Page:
Peptidomimetics are classes of molecules that mimic structural and functional attributes of polypeptides. Peptidomimetic oligomers can frequently be synthesized using efficient solid phase synthesis procedures similar to peptide synthesis. Conformationally ordered peptidomimetic oligomers are finding broad applications for molecular recognition and for inhibiting protein-protein interactions. One critical limitation is the limited set of design tools for identifying oligomer sequences that can adopt desired conformations. Here, we present expansions to the ROSETTA platform that enable structure prediction and design of five non-peptidic oligomer scaffolds (noncanonical backbones), oligooxopiperazines, oligo-peptoids, -peptides, hydrogen bond surrogate helices and oligosaccharides. This work is complementary to prior additions to model noncanonical protein side chains in ROSETTA. The main purpose of our manuscript is to give a detailed description to current and future developers of how each of these noncanonical backbones was implemented. Furthermore, we provide a general outline for implementation of new backbone types not discussed here. To illustrate the utility of this approach, we describe the first tests of the ROSETTA molecular mechanics energy function in the context of oligooxopiperazines, using quantum mechanical calculations as comparison points, scanning through backbone and side chain torsion angles for a model peptidomimetic. Finally, as an example of a novel design application, we describe the automated design of an oligooxopiperazine that inhibits the p53-MDM2 protein-protein interaction. For the general biological and bioengineering community, several noncanonical backbones have been incorporated into web applications that allow users to freely and rapidly test the presented protocols (http://rosie.rosettacommons.org). This work helps address the peptidomimetic community's need for an automated and expandable modeling tool for noncanonical backbones.
Three-dimensional RNA models fitted into crystallographic density maps exhibit pervasive conformational ambiguities, geometric errors, and steric clashes. To address these problems, we present Enumerative Real-space Refinement ASsisted by Electron density under Rosetta (ERRASER), coupled to PHENIX (Python-based Hierarchical Environment for Integrated Xtallography) diffraction-based refinement. On 24 datasets, ERRASER automatically corrects the majority of MolProbity-assessed errors, improves average Rfree factor, resolves functionally important discrepancies in non-canonical structure, and refines low-resolution models to better match higher resolution models.
We describe predictions made using the Rosetta structure prediction methodology for the Eighth Critical Assessment of Techniques for Protein Structure Prediction. Aggressive sampling and all-atom refinement were carried out for nearly all targets. A combination of alignment methodologies was used to generate starting models from a range of templates, and the models were then subjected to Rosetta all atom refinement. For 50 targets with readily identified templates, the best submitted model was better than the best alignment to the best template in the Protein Data Bank for 24 domains, and improved over the best starting model for 43 domains. For 13 targets where only very distant sequence relationships to proteins of known structure were detected, models were generated using the Rosetta de novo structure prediction methodology followed by all-atom refinement; in several cases the submitted models were better than those based on the available templates. Of the 12 refinement challenges, the best submitted model improved on the starting model in 7 cases. These improvements over the starting template-based models and refinement tests demonstrate the power of Rosetta structure refinement in improving model accuracy.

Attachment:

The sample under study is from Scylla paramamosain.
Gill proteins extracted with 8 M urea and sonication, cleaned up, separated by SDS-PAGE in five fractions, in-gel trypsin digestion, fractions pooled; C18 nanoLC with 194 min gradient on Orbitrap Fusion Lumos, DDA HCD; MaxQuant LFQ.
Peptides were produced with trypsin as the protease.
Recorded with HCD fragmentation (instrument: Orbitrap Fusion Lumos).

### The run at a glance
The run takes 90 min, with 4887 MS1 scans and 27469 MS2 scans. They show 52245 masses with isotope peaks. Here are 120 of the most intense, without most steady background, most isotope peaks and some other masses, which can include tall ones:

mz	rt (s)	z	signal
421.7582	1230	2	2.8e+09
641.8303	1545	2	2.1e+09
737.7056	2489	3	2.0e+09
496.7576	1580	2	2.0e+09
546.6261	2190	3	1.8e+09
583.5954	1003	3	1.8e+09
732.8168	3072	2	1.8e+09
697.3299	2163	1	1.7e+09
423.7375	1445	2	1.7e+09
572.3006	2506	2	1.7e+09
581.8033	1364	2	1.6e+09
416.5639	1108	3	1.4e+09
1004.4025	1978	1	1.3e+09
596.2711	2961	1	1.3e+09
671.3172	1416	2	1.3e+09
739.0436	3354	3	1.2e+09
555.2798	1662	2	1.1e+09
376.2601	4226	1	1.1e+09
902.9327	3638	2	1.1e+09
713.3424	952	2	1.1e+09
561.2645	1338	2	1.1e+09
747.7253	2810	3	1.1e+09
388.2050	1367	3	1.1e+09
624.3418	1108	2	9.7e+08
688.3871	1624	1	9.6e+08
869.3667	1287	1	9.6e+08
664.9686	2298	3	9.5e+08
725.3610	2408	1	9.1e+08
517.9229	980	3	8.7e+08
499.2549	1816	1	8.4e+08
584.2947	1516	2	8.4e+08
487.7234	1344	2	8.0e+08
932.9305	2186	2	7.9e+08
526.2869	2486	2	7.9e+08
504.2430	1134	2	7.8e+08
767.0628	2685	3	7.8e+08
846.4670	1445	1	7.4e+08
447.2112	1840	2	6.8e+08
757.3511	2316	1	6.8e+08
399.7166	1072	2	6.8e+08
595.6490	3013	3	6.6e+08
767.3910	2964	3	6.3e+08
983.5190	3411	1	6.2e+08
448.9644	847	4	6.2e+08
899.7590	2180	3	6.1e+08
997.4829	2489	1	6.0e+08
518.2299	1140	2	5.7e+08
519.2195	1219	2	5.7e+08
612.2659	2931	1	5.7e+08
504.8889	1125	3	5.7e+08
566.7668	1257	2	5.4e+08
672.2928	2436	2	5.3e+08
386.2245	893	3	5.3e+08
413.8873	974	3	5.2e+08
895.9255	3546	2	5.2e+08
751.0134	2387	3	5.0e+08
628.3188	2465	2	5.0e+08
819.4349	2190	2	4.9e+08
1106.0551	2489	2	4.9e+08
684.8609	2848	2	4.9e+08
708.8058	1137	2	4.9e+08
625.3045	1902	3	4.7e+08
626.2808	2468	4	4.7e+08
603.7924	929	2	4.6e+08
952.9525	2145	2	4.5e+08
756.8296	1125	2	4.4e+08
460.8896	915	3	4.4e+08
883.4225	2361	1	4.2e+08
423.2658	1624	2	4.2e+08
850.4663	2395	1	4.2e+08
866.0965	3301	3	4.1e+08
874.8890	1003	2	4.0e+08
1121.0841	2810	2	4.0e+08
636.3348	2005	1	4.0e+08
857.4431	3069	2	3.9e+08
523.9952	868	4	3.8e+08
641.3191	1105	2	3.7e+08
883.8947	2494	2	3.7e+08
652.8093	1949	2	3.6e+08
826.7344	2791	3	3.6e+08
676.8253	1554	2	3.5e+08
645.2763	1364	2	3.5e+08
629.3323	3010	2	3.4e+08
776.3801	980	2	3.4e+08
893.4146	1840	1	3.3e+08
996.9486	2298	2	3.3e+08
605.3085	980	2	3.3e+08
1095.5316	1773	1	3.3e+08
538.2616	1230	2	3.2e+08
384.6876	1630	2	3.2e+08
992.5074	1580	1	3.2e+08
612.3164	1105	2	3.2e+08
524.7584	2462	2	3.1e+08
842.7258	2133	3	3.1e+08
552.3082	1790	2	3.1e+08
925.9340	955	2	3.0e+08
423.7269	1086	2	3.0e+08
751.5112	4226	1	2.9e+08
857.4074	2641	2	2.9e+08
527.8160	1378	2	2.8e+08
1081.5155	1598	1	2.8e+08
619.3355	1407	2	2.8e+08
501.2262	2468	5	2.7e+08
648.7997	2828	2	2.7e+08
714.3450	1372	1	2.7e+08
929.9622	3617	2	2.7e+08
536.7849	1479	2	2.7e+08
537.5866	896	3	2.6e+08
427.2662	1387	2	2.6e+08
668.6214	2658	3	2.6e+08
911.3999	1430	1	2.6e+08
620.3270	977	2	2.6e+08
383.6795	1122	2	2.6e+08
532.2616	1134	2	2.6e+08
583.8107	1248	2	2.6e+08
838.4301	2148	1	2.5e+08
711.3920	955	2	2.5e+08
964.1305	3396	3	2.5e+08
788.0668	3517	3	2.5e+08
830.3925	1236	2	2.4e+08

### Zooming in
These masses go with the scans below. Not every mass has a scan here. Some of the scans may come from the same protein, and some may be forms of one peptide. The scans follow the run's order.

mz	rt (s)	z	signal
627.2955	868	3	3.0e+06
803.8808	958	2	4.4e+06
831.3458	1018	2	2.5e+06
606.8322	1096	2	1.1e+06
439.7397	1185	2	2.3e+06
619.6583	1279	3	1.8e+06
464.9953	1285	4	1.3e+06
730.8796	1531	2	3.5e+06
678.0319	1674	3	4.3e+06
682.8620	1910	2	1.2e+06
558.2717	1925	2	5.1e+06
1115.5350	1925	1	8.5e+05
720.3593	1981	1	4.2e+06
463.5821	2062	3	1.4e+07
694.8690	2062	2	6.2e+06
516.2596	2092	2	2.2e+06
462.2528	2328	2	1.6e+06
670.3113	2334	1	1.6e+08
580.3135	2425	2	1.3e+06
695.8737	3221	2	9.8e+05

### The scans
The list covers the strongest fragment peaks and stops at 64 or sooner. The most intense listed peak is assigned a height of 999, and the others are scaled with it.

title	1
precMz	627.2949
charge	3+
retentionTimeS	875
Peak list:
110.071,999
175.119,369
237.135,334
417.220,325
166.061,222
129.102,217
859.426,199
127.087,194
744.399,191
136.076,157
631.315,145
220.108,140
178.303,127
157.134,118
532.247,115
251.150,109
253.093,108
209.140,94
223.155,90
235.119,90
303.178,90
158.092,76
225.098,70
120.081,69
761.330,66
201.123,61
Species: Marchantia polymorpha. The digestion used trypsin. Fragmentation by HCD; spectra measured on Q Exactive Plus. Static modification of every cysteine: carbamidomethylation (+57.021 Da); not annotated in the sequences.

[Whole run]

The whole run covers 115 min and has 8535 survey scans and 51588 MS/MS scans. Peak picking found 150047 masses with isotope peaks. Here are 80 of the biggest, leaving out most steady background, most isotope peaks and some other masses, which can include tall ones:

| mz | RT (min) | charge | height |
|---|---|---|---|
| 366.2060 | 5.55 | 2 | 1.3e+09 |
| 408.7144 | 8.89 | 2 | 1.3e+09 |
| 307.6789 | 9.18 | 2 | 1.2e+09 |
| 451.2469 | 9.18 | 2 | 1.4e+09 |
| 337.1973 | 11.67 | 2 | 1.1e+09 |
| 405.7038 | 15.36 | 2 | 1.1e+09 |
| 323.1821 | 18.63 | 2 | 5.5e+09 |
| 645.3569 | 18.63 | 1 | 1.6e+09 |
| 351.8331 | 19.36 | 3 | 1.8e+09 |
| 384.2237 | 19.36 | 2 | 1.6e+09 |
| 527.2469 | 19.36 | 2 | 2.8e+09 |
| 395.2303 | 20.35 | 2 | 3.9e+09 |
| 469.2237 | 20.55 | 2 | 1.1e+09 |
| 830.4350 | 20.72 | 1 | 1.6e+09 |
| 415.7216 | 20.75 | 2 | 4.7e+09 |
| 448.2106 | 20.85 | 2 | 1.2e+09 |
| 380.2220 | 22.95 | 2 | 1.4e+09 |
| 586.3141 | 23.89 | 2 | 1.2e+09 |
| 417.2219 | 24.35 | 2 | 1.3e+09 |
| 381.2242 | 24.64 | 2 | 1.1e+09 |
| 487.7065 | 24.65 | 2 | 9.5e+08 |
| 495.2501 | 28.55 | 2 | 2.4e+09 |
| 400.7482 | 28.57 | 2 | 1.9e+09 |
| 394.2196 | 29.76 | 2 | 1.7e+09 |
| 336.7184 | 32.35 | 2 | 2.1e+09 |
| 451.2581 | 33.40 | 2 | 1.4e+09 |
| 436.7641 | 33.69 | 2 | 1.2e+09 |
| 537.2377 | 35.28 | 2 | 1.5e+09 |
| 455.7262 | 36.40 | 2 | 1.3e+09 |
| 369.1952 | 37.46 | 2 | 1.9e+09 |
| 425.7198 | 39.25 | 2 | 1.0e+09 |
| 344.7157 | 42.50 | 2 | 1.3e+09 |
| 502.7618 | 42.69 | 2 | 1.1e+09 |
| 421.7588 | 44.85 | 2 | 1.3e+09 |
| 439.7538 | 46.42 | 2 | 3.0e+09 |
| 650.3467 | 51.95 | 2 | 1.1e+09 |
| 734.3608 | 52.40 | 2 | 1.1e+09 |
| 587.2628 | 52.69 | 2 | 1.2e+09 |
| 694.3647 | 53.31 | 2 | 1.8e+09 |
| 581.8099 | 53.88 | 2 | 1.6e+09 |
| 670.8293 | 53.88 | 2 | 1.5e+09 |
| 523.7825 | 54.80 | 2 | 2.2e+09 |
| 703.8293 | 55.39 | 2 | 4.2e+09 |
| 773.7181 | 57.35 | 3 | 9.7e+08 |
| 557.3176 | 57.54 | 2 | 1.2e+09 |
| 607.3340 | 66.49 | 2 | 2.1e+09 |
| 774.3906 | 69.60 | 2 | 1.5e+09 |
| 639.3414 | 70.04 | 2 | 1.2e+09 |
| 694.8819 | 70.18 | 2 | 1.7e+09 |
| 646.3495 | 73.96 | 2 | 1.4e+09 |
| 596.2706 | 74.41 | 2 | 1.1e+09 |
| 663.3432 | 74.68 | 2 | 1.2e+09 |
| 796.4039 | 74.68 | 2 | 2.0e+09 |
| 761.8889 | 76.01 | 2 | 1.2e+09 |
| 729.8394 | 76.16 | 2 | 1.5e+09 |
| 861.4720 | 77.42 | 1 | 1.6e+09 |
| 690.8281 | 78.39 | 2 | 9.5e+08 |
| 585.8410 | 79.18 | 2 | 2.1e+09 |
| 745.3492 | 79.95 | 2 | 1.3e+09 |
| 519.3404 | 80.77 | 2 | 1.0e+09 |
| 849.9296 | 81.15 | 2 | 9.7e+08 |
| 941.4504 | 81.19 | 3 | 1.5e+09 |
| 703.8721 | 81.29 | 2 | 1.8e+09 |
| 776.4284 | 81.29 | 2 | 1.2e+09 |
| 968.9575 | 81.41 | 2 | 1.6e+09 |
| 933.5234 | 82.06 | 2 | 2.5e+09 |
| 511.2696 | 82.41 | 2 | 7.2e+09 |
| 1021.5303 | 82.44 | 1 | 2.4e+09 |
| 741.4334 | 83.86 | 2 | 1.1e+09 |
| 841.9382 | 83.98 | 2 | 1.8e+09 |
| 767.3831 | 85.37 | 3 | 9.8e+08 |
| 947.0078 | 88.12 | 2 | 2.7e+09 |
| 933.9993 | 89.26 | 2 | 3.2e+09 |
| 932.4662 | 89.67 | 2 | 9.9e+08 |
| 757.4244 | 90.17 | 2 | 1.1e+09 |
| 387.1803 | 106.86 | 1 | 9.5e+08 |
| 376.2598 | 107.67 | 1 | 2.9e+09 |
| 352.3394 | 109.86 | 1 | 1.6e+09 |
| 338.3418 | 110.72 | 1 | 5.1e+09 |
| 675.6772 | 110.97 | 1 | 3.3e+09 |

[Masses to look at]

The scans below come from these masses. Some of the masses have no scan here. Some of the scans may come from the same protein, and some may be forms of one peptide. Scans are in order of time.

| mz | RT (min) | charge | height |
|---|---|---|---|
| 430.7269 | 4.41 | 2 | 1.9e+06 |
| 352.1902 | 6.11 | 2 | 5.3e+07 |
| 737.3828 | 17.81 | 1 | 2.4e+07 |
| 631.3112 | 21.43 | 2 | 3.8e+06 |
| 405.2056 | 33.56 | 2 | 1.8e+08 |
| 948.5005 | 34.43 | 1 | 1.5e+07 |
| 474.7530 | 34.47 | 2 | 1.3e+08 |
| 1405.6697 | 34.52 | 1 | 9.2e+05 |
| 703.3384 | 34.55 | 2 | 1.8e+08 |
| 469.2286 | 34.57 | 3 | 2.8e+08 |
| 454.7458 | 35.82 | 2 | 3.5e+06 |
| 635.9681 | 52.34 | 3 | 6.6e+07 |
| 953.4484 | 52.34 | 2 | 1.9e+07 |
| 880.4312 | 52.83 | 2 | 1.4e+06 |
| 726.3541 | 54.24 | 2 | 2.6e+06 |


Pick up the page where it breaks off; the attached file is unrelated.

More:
To facilitate the analysis of large-scale high-throughput capillary electrophoresis data, we previously proposed a suite of efficient analysis software named HiTRACE (High Throughput Robust Analysis of Capillary Electrophoresis). HiTRACE has been used extensively for quantitating data from RNA and DNA structure mapping experiments, including mutate-and-map contact inference, chromatin footprinting, the Eterna RNA design project and other high-throughput applications. However, HiTRACE is based on a suite of command-line MATLAB scripts that requires nontrivial efforts to learn, use and extend. Here, we present HiTRACE-Web, an online version of HiTRACE that includes standard features previously available in the command-line version and additional features such as automated band annotation and flexible adjustment of annotations, all via a user-friendly environment. By making use of parallelization, the on-line workflow is also faster than software implementations available to most users on their local computers. Free access: http://hitrace.org.
The Rosetta molecular modeling software package provides experimentally tested and rapidly evolving tools for the 3D structure prediction and high-resolution design of proteins, nucleic acids, and a growing number of non-natural polymers. Despite its free availability to academic users and improving documentation, use of Rosetta has largely remained confined to developers and their immediate collaborators due to the code’s difficulty of use, the requirement for large computational resources, and the unavailability of servers for most of the Rosetta applications. Here, we present a unified web framework for Rosetta applications called ROSIE (Rosetta Online Server that Includes Everyone). ROSIE provides (a) a common user interface for Rosetta protocols, (b) a stable application programming interface for developers to add additional protocols, (c) a flexible back-end to allow leveraging of computer cluster resources shared by RosettaCommons member institutions, and (d) centralized administration by the RosettaCommons to ensure continuous maintenance. This paper describes the ROSIE server infrastructure, a step-by-step ‘serverification’ protocol for use by Rosetta developers, and the deployment of the first nine ROSIE applications by six separate developer teams: Docking, RNA de novo, ERRASER, Antibody, Sequence Tolerance, Supercharge, Beta peptide design, NCBB design, and VIP redesign. As illustrated by the number and diversity of these applications, ROSIE offers a general and speedy paradigm for serverification of Rosetta applications that incurs negligible cost to developers and lowers barriers to Rosetta use for the broader biological community. ROSIE is available at http://rosie.rosettacommons.org.